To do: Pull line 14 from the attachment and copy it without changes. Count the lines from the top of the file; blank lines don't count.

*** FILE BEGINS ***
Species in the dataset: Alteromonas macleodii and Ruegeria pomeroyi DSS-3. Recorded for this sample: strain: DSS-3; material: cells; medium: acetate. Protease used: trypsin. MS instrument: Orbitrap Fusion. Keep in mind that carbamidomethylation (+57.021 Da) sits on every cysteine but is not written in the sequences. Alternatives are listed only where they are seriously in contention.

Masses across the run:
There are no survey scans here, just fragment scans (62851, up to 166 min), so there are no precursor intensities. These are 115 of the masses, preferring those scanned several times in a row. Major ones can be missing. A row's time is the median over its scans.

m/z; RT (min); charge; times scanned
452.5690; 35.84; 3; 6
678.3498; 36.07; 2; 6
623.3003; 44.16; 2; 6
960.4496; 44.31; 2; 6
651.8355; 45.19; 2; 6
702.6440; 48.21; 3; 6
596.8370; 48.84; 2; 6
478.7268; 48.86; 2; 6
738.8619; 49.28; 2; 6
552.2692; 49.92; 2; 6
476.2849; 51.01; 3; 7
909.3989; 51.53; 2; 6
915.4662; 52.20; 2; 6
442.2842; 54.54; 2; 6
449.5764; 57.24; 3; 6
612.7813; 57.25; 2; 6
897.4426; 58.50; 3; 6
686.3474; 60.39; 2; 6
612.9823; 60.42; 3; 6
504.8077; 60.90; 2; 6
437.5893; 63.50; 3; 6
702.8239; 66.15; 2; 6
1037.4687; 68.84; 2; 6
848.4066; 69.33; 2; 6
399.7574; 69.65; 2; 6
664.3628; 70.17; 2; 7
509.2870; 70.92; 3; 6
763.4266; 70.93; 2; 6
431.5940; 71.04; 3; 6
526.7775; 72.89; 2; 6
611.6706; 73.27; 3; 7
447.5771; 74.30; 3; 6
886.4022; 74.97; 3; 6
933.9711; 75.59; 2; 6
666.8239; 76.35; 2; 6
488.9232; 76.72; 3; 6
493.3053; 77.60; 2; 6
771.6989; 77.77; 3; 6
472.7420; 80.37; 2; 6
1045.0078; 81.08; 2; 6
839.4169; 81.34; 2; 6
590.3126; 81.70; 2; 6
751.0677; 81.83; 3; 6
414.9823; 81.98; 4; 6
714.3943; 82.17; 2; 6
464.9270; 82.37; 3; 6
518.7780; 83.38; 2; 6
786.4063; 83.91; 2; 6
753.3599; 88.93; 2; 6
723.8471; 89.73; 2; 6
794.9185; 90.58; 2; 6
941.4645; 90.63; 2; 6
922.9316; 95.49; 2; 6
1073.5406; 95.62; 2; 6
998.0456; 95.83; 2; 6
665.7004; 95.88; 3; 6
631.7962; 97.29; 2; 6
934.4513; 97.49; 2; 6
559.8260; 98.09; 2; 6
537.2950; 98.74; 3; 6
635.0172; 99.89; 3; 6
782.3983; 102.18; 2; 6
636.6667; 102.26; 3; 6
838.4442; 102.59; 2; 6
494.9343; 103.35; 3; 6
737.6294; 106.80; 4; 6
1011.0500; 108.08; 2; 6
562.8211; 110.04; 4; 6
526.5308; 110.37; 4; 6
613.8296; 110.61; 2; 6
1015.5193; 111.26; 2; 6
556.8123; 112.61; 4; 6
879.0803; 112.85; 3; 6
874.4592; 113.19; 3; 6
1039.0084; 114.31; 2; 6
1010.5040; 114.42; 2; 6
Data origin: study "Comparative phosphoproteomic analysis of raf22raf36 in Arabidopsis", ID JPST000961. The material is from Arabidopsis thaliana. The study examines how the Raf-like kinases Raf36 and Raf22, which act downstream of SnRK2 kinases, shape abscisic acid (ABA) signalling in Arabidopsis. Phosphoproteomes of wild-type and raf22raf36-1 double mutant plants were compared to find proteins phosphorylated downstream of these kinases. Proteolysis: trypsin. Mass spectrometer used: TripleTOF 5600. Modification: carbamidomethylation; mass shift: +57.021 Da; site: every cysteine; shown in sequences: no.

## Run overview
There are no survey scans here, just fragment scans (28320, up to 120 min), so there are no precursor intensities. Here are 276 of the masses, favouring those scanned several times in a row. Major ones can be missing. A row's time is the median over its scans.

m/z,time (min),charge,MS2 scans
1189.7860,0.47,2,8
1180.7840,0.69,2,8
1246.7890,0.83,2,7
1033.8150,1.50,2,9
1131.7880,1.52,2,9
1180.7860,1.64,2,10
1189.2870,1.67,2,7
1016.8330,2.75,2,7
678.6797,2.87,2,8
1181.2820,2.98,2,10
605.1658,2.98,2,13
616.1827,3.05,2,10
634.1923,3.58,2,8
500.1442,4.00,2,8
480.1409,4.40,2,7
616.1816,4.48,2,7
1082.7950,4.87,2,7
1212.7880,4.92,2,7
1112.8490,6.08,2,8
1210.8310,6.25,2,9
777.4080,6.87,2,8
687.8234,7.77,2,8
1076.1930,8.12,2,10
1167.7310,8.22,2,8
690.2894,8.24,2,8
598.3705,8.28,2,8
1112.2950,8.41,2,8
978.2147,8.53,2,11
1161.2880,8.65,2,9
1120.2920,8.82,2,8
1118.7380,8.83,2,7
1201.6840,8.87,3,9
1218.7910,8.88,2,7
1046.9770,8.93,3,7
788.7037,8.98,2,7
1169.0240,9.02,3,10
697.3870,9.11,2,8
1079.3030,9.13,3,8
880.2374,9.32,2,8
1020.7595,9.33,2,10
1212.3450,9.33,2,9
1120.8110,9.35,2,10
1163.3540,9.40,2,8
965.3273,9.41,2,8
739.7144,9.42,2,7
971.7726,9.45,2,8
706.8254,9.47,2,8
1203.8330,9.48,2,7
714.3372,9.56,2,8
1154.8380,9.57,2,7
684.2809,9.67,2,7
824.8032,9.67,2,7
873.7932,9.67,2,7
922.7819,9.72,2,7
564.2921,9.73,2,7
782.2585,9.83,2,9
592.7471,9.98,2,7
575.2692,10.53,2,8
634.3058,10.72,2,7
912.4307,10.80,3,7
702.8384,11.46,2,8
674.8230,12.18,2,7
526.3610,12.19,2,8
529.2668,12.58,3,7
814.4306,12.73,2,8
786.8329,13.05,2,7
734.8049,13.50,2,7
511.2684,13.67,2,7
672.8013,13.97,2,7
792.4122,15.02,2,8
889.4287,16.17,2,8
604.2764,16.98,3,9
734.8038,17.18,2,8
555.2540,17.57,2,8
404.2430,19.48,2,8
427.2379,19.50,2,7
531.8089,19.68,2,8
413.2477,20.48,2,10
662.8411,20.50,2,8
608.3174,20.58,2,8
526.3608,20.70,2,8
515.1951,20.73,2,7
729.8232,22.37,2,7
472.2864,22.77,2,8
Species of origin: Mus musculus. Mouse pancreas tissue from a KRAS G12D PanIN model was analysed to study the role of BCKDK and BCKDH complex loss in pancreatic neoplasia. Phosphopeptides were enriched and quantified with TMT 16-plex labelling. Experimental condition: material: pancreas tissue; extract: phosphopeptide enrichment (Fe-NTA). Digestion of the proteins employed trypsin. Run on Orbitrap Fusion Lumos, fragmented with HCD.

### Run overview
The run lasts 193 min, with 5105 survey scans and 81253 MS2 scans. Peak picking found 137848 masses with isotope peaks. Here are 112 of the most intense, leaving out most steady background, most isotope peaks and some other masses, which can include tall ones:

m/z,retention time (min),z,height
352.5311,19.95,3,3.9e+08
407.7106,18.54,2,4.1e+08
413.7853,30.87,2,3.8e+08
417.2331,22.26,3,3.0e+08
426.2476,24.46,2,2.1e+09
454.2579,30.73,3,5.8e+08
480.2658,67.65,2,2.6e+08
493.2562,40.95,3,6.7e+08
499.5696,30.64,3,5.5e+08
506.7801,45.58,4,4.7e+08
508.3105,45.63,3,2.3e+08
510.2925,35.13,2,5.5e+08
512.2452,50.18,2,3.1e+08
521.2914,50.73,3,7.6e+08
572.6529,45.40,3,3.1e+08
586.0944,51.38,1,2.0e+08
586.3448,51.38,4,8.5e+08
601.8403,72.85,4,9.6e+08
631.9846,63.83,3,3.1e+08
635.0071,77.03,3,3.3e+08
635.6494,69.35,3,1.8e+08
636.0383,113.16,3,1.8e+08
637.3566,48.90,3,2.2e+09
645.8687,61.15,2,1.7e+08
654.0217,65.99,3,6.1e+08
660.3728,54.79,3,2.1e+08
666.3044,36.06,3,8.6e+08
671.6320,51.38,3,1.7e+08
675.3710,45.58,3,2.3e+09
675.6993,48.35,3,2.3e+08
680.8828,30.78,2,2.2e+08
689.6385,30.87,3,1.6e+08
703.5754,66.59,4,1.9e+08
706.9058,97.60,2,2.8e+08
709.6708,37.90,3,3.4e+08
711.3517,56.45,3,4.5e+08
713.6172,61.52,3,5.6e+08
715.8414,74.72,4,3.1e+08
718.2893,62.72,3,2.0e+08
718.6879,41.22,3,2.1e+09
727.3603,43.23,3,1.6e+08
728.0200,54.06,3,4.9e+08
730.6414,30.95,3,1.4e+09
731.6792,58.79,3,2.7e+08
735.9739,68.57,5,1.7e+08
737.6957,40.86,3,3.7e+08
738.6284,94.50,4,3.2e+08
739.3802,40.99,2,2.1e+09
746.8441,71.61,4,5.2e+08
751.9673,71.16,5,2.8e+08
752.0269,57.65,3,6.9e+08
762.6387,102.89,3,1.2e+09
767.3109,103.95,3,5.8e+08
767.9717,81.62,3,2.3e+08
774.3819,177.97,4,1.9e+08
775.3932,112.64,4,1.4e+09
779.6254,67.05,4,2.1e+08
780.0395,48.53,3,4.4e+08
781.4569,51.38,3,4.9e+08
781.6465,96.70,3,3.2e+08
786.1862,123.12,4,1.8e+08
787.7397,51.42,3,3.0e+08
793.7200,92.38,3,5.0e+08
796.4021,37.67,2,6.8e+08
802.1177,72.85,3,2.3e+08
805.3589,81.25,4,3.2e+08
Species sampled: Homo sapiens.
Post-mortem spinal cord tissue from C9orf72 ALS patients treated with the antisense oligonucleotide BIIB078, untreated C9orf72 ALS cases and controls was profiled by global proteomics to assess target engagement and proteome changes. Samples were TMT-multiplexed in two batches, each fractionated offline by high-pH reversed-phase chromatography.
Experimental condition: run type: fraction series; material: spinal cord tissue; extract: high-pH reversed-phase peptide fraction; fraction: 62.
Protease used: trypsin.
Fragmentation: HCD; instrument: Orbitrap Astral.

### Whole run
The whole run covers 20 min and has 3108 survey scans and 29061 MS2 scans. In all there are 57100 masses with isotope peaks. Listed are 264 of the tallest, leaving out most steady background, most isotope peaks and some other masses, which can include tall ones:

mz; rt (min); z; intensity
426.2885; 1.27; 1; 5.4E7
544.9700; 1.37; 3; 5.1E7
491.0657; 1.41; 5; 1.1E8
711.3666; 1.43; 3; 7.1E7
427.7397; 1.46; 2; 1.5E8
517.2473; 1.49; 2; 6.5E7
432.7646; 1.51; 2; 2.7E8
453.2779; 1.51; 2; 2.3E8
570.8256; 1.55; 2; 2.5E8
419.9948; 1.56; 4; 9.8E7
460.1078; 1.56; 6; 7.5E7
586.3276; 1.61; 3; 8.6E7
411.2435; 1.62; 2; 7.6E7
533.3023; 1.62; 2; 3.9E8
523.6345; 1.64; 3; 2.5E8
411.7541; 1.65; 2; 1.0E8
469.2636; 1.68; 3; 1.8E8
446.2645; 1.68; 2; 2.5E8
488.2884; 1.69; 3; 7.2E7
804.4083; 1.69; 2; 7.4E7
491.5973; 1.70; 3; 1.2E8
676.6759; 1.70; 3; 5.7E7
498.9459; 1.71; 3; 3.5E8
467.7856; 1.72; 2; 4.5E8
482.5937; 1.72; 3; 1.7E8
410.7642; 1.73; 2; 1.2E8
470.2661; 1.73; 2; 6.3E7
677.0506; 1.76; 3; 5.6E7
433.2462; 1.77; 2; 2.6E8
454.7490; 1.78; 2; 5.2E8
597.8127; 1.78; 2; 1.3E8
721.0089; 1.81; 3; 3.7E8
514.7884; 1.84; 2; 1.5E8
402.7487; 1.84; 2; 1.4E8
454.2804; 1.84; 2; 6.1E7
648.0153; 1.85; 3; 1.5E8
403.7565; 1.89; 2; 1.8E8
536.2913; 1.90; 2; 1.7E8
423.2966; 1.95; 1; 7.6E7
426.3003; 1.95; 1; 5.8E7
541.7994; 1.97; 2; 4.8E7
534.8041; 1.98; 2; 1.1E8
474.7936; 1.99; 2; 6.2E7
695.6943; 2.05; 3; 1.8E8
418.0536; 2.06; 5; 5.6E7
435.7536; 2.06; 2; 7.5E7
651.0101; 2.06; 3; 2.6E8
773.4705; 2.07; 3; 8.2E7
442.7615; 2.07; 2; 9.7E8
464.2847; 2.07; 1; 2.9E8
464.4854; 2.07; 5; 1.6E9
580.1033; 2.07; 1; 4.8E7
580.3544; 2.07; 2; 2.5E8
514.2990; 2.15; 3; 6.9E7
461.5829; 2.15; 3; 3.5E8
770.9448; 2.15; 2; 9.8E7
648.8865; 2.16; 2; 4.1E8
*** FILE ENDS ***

552.2692; 49.92; 2; 6